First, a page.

Part 2 in a series. You can find Part 1 here.
When it comes to figuring out who killed Junia (as in, “removed her from the record and changed her name to the male form”) we could pick any of a number of powerful men who added weight to the concept and value of male-only leadership.
In Part 1 Pederson pointed us to Giles, a bishop who wrote theological treatises defending whatever Pope Boniface (a truly reprehensible human being) wanted defended. Giles (1243-1316) may have written the first arguments making Junia a male but he didn’t sway the majority of scholars of his day.
Eldon Epp surveyed all collections of scripture available to us today and found that Junia remained a female with a female name until Alford’s 1858 edition of the Greek New Testament. Alford changed Junia to a male name but did not explain why in the notes to his text.
Other versions of the Greek New Testament kept Junia female until Nestle’s text appeared around 1927.
Then, once again, the name was changed into a male name without explanation. Epp was astounded to see that the earliest manuscripts, records of names in the first few centuries after Christ, and all translators other than Alford and Nestle indicated that Junia was a female AND an apostle.
Why the change?
We can sum up the entire argument against Junia being a female by referencing just one scholar – Joseph Barber Lightfoot. As the 19th century became the 20th, he wrote in his notes on this text that Junia MUST be Junias, or male, because Paul called her/him an apostle and only men can be apostles.
Since most translators in modern times use Nestle, Westcott, Hort, Barber, et al, they follow them in re-naming Junia “Junias.” Since 1970, this has sometimes been corrected as translators go back to the extant manuscripts and bypass the homogenized, collected, and edited editions by scholars of the late 1800s. When Epp published a chart of which translation had Junia as female and which named her Junias/Junian/Julian (sometimes with alternate readings in the notes, often without them), my jaw dropped at how clear it was that sabotage and assumptions, not Greek or history, killed Junia.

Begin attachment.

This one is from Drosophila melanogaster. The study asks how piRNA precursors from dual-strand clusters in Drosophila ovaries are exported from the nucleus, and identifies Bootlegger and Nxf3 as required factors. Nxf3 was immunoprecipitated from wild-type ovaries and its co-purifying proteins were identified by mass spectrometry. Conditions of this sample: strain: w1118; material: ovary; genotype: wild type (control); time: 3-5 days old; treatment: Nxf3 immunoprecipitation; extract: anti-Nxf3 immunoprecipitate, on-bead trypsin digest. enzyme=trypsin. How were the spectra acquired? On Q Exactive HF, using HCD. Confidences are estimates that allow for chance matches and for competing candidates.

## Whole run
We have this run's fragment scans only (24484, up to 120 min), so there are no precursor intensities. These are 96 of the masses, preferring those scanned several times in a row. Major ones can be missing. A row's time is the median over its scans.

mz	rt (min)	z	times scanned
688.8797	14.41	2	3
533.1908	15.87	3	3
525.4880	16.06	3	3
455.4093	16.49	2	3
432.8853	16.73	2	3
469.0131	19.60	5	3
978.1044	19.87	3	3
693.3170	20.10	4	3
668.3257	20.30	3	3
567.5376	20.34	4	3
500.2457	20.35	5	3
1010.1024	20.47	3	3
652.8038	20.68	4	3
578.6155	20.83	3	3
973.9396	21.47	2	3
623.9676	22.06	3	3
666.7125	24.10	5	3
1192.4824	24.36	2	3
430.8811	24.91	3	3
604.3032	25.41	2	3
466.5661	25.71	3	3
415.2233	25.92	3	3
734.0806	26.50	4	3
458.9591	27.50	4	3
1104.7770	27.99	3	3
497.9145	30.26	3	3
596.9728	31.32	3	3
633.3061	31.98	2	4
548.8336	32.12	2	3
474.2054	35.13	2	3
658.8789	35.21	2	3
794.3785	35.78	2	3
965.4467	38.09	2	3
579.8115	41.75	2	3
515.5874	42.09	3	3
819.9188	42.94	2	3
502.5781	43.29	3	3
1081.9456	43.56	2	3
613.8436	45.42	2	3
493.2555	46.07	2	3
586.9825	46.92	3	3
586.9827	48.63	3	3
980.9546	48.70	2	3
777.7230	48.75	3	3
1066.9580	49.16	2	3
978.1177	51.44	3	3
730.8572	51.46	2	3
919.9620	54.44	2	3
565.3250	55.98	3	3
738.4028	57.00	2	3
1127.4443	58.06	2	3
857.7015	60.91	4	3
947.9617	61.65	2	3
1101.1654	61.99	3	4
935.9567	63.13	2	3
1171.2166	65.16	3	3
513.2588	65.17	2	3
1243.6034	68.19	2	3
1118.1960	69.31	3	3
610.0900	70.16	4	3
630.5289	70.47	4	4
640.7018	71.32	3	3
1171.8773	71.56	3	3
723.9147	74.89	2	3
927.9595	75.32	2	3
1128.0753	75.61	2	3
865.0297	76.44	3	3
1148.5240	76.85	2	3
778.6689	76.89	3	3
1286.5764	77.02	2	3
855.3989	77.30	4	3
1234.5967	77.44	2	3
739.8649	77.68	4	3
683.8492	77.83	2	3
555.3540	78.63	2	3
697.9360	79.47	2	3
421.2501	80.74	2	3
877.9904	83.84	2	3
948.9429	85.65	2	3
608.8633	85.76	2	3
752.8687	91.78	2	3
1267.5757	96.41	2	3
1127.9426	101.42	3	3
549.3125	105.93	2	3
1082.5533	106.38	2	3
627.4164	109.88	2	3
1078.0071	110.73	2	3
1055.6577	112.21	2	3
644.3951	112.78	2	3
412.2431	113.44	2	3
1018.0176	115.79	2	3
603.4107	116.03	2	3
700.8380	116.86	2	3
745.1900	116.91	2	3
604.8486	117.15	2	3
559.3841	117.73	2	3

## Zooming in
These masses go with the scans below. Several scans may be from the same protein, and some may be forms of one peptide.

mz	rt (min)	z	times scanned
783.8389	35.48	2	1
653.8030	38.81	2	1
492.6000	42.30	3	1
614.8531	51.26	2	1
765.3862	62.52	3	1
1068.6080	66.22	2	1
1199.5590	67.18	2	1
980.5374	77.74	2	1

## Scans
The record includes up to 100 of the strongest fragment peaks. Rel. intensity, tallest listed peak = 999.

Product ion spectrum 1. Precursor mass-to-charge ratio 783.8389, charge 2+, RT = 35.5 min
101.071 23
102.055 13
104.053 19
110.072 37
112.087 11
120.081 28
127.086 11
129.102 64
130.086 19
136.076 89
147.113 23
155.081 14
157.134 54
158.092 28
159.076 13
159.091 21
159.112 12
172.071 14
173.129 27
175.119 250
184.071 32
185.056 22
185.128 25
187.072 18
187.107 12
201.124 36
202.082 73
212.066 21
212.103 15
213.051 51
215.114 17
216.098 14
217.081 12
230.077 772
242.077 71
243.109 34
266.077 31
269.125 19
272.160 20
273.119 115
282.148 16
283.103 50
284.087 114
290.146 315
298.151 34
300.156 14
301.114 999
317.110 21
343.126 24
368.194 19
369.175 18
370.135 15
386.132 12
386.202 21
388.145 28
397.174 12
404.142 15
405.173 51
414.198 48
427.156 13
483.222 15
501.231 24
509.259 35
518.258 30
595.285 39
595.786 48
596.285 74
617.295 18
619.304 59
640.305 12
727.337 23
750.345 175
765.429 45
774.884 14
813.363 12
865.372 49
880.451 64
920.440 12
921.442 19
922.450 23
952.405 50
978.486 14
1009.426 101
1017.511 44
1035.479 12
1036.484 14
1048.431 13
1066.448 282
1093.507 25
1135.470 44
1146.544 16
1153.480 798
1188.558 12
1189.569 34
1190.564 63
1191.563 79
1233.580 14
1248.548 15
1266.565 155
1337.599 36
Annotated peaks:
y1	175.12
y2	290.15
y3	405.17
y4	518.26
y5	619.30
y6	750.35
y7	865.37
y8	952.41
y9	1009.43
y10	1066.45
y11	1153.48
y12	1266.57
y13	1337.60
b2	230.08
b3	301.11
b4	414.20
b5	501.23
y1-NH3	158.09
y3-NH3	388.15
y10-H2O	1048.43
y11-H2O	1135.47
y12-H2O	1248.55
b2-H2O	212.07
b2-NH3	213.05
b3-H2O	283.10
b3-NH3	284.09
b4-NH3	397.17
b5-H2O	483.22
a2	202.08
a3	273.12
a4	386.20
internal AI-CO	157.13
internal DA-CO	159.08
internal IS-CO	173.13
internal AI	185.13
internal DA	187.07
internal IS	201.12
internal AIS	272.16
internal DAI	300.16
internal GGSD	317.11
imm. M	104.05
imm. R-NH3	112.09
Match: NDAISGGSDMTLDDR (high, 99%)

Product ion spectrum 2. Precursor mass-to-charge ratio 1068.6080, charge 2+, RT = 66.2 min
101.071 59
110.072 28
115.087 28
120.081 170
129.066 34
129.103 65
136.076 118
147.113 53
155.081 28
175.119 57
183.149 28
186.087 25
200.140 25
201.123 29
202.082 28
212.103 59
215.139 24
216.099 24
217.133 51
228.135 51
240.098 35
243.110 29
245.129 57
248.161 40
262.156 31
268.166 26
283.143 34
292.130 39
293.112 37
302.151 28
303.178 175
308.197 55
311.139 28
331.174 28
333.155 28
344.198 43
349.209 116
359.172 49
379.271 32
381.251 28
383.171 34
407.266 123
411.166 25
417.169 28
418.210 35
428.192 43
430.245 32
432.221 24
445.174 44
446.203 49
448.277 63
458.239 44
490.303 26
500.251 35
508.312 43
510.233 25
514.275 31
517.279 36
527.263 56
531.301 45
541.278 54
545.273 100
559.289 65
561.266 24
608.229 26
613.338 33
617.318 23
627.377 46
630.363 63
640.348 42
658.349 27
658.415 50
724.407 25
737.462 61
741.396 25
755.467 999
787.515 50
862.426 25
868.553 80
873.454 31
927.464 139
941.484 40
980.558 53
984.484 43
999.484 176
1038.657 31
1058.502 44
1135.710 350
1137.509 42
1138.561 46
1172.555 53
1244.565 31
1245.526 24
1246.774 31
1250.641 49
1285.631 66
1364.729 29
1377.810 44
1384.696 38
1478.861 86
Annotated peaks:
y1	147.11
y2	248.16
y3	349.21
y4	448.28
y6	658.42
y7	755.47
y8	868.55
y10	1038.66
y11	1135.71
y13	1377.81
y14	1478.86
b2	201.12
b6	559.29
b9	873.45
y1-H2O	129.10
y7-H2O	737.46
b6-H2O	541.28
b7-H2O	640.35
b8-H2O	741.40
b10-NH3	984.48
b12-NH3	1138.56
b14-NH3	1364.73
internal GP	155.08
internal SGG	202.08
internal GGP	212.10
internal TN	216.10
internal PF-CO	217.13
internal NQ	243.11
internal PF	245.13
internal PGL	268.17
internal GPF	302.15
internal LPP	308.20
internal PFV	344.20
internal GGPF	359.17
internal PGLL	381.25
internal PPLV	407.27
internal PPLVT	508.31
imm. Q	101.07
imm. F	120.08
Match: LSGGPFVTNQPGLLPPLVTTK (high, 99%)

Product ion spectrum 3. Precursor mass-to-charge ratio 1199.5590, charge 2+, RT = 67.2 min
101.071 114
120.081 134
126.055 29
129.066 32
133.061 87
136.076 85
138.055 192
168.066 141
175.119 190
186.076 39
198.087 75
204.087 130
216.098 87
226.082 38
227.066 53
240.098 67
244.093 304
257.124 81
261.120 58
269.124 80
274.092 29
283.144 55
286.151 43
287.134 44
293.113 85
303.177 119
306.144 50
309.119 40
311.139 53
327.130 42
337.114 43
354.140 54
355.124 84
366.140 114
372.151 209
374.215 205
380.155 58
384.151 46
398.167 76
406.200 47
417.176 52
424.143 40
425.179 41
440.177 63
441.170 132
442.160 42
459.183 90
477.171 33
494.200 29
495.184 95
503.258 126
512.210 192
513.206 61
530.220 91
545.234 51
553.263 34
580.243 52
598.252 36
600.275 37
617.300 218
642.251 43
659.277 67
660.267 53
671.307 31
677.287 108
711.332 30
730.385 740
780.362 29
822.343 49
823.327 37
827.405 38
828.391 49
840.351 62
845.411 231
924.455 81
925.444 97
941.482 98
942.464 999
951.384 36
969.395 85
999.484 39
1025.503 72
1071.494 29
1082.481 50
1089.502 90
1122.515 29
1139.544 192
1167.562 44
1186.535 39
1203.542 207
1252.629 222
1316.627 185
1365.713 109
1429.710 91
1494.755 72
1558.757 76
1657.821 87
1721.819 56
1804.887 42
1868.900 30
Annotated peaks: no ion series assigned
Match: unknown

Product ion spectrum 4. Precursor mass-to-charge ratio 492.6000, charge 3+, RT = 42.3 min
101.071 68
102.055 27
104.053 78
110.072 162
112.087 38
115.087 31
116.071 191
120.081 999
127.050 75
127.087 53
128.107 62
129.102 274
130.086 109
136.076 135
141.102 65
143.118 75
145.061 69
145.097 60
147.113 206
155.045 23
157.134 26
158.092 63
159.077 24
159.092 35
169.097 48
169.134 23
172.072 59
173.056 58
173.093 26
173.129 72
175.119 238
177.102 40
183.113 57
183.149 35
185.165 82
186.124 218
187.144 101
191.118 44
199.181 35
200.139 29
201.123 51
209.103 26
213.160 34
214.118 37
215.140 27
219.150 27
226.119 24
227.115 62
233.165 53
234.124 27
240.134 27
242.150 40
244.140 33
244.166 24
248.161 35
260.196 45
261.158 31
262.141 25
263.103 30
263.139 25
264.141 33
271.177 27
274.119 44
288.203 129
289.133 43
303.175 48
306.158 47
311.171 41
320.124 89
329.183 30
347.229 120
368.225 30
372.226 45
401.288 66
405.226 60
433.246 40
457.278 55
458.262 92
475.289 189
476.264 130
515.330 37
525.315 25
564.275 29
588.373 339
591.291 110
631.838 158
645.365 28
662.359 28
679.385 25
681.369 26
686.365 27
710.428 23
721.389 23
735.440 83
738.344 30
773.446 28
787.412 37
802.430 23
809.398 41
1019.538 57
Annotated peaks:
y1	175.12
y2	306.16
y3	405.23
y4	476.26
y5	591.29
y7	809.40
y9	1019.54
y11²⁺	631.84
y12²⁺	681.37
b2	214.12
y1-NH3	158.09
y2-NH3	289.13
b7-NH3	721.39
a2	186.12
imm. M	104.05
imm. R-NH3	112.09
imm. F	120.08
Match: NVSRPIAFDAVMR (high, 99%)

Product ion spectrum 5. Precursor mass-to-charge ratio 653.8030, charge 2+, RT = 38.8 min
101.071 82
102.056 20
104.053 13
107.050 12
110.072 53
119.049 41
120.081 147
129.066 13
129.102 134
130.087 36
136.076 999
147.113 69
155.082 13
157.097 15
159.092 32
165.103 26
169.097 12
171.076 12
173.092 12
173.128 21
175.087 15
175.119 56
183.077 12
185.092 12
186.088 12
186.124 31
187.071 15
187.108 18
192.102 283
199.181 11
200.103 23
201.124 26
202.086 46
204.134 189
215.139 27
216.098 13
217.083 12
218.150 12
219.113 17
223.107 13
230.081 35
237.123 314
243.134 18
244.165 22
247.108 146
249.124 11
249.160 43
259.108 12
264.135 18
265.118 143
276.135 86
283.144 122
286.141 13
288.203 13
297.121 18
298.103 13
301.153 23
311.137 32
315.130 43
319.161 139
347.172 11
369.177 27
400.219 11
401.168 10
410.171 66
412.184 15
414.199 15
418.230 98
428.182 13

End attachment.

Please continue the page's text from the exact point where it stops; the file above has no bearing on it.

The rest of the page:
Epp lists manuscripts and collections all the way up to Baljon (1898) and they all have Junia as female, except for Alford (1858). That is 31 authoritative editions of the Greek text against 1.
Epp then traces editions from Nestle (1898) to the United Bible Society’s 3rd printing of 1998. It was the Nestle-Erwin edition of 1927 that changed Junia to male. The Majority Text compiled by Hodges-Farstad (1982) changes her back to female.
Epp then searches English versions of the New Testament from Tyndale (1525) to the New Living Translation (1996). He finds that Junia is female until the Dickinson version of 1833/7. The majority of English versions after this time refer to Junia by a male name until the New American Bible of 1970.
After 1970, as if by magic, most English versions have her as female once again.
That includes the New King James Version (the original had her as female also), New Century Version, New American Bible (1987), Revised English Bible, New Revised Standard Version, Oxford Inclusive Version, and New Living Translation.
Those still listing Junia by a male name (with or without alternative readings in their notes) are the Living Bible (1971), the NIV of 1973, New Jerusalem Bible, The Message, and the Contemporary English Version.
Epp makes a compelling case that the only reason these versions have Junia as male is because they rely on older Nestle texts, circa 1927, instead of doing the hard work of going into linguistics, history, and earlier compilations of the text.
But there might be another reason.
The power of women in the church was eroded heavily by early Christian Fathers whose misogynistic rants are embarrassing to read – truly cringe worthy.